He in­sisted his speech to sup­port­ers shortly be­fore the melee was “to­tally ap­pro­pri­ate.” It was not the con­tri­tion some Repub­li­cans had hoped to hear, and seemed to ac­cel­er­ate Trump’s loss of power and inf lu­ence in the fi­nal days of his pres­i­dency.

By late af­ter­noon, Rep. John Katko, a mod­er­ate Repub­li­can from up­state New York, be­came the first in his party to an­nounce he would vote to im­peach Trump. Cheney be­come the sec­ond, fol­lowed by Kinzinger. Rep. Fred Up­ton of Michi­gan said in the evening that he would also vote to im­peach, pro­nounc­ing “enough is enough.” Wash­ing­ton Repub­li­can Rep. Jaime Her­rera Beutler also said she would vote yes.

Nearly a dozen oth­ers are thought to be con­sid­er­ing a vote for im­peach­ment.

That’s a stark con­trast from 2019, when no House Repub­li­can dared vote to im­peach Trump for his pres­sur­ing of Ukrainian of­fi­cials to in­ves­ti­gate then- pres­i­den­tial ri­val and now Pres­i­dent- elect Joe Bi­den and his son Hunter Bi­den. That unity was long a source of pride for Trump.

Even Repub­li­cans who side with Trump have avoided de­fend­ing his ac­tions. They in­stead have warned that pun­ish­ing him could fur­ther di­vide the na­tion.

Rep. Jim Jor­dan ( ROhio) por­trayed ef­forts to re­move Trump as po­lit­i­cally mo­ti­vated.

“Con­tin­u­ing calls to im­peach the pres­i­dent or re­move him with the 25th Amend­ment … one week be­fore he is set to leave … is, I don’t think, very healthy,” Jor­dan said dur­ing a House com­mit­tee meet­ing ear­lier in the day.

Democrats lam­basted Jor­dan for con­tin­u­ing to cling to the false claims of wide­spread elec­tion fraud that in­spired the vi­o­lent mob.

Demo­cratic law­mak­ers have pre­pared a sin­gle ar­ti­cle of im­peach­ment, ac­cus­ing the pres­i­dent of inciting an in­sur­rec­tion. With Demo­cratic con­trol of the House and the GOP de­fec­tions, Trump is all but cer­tain to be­come the only U. S. pres­i­dent to be im­peached twice.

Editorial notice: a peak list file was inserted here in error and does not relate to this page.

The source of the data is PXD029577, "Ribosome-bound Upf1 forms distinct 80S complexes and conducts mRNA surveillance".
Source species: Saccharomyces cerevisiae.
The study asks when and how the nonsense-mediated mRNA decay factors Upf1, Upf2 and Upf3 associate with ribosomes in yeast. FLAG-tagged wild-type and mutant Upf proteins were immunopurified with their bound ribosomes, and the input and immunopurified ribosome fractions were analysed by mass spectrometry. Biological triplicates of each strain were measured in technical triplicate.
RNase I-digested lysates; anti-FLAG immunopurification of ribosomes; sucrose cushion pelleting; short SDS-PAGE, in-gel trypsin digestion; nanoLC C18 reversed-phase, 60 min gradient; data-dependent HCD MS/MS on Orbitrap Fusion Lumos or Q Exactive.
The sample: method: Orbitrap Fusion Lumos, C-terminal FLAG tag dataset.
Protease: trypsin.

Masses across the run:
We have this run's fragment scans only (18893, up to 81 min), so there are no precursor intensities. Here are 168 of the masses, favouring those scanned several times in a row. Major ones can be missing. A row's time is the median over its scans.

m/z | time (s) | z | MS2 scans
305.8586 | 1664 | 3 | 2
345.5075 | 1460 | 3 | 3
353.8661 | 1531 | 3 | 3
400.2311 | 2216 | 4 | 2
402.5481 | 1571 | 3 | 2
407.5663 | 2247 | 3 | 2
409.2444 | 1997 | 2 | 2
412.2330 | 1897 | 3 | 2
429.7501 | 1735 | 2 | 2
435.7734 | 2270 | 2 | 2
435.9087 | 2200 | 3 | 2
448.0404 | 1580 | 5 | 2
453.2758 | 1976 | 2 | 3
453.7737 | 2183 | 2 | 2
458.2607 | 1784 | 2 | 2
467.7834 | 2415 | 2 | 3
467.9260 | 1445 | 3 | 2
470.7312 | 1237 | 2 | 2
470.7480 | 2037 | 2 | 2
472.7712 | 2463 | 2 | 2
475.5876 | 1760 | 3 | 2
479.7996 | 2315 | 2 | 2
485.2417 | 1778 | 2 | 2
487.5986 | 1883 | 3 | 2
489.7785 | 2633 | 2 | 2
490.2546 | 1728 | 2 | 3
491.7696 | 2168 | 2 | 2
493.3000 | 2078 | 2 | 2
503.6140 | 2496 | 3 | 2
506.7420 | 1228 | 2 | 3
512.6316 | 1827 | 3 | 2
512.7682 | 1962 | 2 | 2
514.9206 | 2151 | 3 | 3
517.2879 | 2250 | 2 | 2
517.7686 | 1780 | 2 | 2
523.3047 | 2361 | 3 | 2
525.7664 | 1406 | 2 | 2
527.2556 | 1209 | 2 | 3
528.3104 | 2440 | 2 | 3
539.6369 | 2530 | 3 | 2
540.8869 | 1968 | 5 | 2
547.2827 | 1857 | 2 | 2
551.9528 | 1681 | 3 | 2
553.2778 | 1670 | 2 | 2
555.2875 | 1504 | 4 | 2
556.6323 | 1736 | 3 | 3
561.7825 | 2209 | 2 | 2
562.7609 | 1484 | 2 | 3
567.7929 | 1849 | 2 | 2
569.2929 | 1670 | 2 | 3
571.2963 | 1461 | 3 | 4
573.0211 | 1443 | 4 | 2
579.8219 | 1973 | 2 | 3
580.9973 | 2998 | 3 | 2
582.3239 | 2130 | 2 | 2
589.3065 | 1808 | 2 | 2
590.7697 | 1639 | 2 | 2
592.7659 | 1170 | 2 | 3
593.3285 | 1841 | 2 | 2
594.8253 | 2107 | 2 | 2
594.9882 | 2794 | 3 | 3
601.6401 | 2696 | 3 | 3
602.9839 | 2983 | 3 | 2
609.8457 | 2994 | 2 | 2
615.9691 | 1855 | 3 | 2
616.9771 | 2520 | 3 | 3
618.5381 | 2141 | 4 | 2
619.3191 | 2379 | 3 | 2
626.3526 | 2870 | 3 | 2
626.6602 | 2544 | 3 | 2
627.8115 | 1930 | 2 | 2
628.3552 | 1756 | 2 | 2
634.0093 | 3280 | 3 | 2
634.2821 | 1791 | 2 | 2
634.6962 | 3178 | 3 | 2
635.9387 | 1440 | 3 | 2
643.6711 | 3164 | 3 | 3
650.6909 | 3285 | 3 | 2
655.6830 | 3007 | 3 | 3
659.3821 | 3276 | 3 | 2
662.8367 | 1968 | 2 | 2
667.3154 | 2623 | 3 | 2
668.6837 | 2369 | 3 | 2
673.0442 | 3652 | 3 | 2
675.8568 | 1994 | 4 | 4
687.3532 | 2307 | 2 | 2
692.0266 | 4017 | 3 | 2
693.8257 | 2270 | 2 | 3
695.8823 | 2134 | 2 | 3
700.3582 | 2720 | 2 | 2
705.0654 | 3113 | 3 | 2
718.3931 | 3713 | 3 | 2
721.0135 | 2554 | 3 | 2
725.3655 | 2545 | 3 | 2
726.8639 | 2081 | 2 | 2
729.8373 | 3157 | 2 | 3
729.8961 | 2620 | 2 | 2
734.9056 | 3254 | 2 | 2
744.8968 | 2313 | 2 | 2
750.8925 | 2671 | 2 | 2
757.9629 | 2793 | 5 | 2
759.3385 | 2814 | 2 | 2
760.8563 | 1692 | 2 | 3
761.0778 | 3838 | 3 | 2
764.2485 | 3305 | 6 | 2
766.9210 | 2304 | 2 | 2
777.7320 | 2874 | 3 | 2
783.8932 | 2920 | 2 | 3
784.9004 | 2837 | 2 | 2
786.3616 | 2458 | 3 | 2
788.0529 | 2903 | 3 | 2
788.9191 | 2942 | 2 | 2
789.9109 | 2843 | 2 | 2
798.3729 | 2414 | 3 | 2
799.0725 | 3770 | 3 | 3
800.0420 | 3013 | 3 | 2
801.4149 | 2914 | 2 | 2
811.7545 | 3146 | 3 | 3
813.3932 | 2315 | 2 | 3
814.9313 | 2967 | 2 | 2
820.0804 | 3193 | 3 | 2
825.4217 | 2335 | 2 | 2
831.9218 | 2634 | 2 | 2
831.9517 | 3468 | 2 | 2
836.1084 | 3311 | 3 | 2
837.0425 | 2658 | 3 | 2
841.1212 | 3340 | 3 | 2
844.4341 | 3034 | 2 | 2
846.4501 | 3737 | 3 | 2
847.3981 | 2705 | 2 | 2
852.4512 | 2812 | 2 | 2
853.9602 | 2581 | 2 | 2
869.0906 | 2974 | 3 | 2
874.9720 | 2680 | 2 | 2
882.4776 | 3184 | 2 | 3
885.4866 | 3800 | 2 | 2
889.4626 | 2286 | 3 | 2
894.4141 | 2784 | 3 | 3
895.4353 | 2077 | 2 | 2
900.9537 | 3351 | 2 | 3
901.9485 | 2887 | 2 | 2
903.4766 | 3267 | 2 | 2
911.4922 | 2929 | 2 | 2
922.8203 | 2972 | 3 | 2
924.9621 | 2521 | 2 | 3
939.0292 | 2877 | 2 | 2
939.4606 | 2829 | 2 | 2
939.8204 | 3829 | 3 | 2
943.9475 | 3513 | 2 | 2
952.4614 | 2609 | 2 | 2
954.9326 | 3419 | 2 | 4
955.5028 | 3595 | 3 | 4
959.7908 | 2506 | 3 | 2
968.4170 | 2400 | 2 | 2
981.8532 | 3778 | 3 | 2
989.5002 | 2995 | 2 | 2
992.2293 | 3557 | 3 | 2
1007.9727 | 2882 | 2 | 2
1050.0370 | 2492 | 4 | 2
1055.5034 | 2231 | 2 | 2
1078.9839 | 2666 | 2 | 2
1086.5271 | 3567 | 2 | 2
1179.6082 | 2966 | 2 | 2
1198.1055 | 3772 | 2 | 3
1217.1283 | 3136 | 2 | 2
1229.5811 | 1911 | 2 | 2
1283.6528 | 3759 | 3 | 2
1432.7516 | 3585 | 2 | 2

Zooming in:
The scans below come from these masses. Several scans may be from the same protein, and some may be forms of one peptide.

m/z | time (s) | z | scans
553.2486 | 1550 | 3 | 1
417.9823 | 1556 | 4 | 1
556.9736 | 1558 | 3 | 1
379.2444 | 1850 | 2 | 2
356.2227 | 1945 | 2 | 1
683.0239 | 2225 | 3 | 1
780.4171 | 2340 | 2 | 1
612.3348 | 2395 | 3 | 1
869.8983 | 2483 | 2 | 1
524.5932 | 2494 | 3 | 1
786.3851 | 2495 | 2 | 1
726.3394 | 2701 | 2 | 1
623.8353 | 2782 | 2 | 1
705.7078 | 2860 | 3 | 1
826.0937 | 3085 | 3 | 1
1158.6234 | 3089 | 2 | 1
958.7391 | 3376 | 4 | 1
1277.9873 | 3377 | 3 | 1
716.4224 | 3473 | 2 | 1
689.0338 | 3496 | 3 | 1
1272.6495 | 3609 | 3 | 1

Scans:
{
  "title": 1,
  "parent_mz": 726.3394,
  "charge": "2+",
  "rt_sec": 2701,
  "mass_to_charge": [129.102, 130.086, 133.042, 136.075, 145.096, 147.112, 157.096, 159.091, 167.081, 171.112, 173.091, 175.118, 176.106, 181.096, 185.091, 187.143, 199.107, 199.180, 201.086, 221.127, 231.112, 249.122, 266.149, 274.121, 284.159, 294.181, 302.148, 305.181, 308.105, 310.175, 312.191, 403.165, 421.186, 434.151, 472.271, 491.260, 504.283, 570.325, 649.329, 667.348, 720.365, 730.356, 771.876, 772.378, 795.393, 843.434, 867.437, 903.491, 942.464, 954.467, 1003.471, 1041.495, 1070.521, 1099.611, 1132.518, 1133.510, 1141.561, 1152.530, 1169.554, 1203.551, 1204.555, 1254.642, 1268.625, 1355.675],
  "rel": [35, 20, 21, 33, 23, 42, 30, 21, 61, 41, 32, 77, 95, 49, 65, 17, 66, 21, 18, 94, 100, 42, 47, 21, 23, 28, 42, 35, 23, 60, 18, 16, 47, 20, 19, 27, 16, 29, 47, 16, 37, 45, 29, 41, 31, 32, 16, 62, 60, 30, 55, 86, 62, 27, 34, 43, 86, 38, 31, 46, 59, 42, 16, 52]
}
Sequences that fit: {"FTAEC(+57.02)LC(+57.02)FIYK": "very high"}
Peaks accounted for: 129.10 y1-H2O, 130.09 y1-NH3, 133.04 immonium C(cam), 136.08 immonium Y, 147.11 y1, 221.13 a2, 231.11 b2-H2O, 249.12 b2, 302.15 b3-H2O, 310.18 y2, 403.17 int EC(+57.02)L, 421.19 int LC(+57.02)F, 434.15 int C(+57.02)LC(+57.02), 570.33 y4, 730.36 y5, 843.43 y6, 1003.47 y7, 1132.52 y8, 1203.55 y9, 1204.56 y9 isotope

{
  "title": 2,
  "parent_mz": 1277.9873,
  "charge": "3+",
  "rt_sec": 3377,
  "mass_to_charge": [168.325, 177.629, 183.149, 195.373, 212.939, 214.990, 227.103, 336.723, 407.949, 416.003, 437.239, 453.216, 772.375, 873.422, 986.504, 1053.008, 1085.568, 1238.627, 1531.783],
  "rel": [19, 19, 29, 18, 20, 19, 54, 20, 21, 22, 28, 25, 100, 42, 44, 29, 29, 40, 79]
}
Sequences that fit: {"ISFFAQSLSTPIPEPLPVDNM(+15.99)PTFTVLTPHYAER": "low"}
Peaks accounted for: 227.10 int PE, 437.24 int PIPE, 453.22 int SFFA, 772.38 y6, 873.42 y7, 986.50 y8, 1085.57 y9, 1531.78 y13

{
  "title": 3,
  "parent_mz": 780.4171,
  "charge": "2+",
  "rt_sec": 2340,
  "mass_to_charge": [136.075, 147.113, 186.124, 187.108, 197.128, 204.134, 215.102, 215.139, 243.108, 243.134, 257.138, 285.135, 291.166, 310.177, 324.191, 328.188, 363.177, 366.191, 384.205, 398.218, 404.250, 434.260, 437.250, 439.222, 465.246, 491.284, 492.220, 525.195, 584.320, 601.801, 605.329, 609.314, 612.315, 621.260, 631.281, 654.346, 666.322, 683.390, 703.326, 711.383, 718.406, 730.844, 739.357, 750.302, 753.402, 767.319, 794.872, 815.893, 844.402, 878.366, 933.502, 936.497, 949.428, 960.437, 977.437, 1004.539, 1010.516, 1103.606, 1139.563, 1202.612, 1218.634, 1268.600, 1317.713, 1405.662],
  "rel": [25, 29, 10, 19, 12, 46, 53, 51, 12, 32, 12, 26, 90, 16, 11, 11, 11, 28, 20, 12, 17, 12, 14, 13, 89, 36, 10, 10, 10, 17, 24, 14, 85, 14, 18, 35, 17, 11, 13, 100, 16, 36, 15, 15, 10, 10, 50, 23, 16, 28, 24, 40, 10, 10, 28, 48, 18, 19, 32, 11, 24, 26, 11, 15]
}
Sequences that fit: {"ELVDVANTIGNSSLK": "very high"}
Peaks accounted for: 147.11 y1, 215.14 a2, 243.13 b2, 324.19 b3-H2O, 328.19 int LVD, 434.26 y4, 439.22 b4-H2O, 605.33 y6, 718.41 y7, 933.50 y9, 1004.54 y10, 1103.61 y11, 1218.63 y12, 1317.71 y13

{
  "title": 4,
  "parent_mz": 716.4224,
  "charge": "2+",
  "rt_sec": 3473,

Amid height­ened se­cu­rity con­cerns, me­tal de­tec­tors were in­stalled at the en­trance to the House cham­ber Tues­day night. Law­mak­ers were also sub­ject to scan­ning with me­tal- de­tect­ing wands, yet an­other ig­no­min­ious first in the Capi­tol in re­sponse to wide­spread con­cern of re­newed vi­o­lence sur­round­ing the vote and next week’s in­au­gu­ra­tion.

The new se­cu­rity pro­ce­dures be­came a point of par­ti­san ten­sion it­self, with

some Repub­li­can mem­bers ex­press­ing ou­trage. At least a dozen of the law­mak­ers pushed past the police or walked around the de­tec­tors, in­clud­ing Colorado Rep. Lau­ren Boe­bert, who re­fused to let the police search her bag after she set off the me­tal de­tec­tor.

“I am legally per­mit­ted to carry my f irearm in Wash­ing­ton, D. C. and within the Capi­tol com­plex,” Boe­bert later tweeted, even though House rules specif­i­cally pro­hibit f irearms in the cham­ber. “Me­tal de­tec­tors out­side of the House would not have stopped the vi­o­lence we saw last week — it’s just an­other po­lit­i­cal stunt by Speaker Pelosi.”

The FBI warned Mon­day that Trump sup­port­ers were plan­ning armed protests at all 50 state capi­tols and the U. S. Capi­tol in the com­ing days. Fed­eral prose­cu­tors said Tues­day that they had opened a broad in­ves­ti­ga­tion of pos­si­ble sedi­tion and con­spir­acy in con­nec­tion with the at­tack on the Capi­tol. More than 170 case f iles have been opened by the FBI, with charges al

ready f iled against more than 70 peo­ple.

Michael Sher­win, the act­ing U. S. at­tor­ney in Wash­ing­ton, said at a news brief­ing that the num­ber of peo­ple charged would prob­a­bly “grow into the hun­dreds.”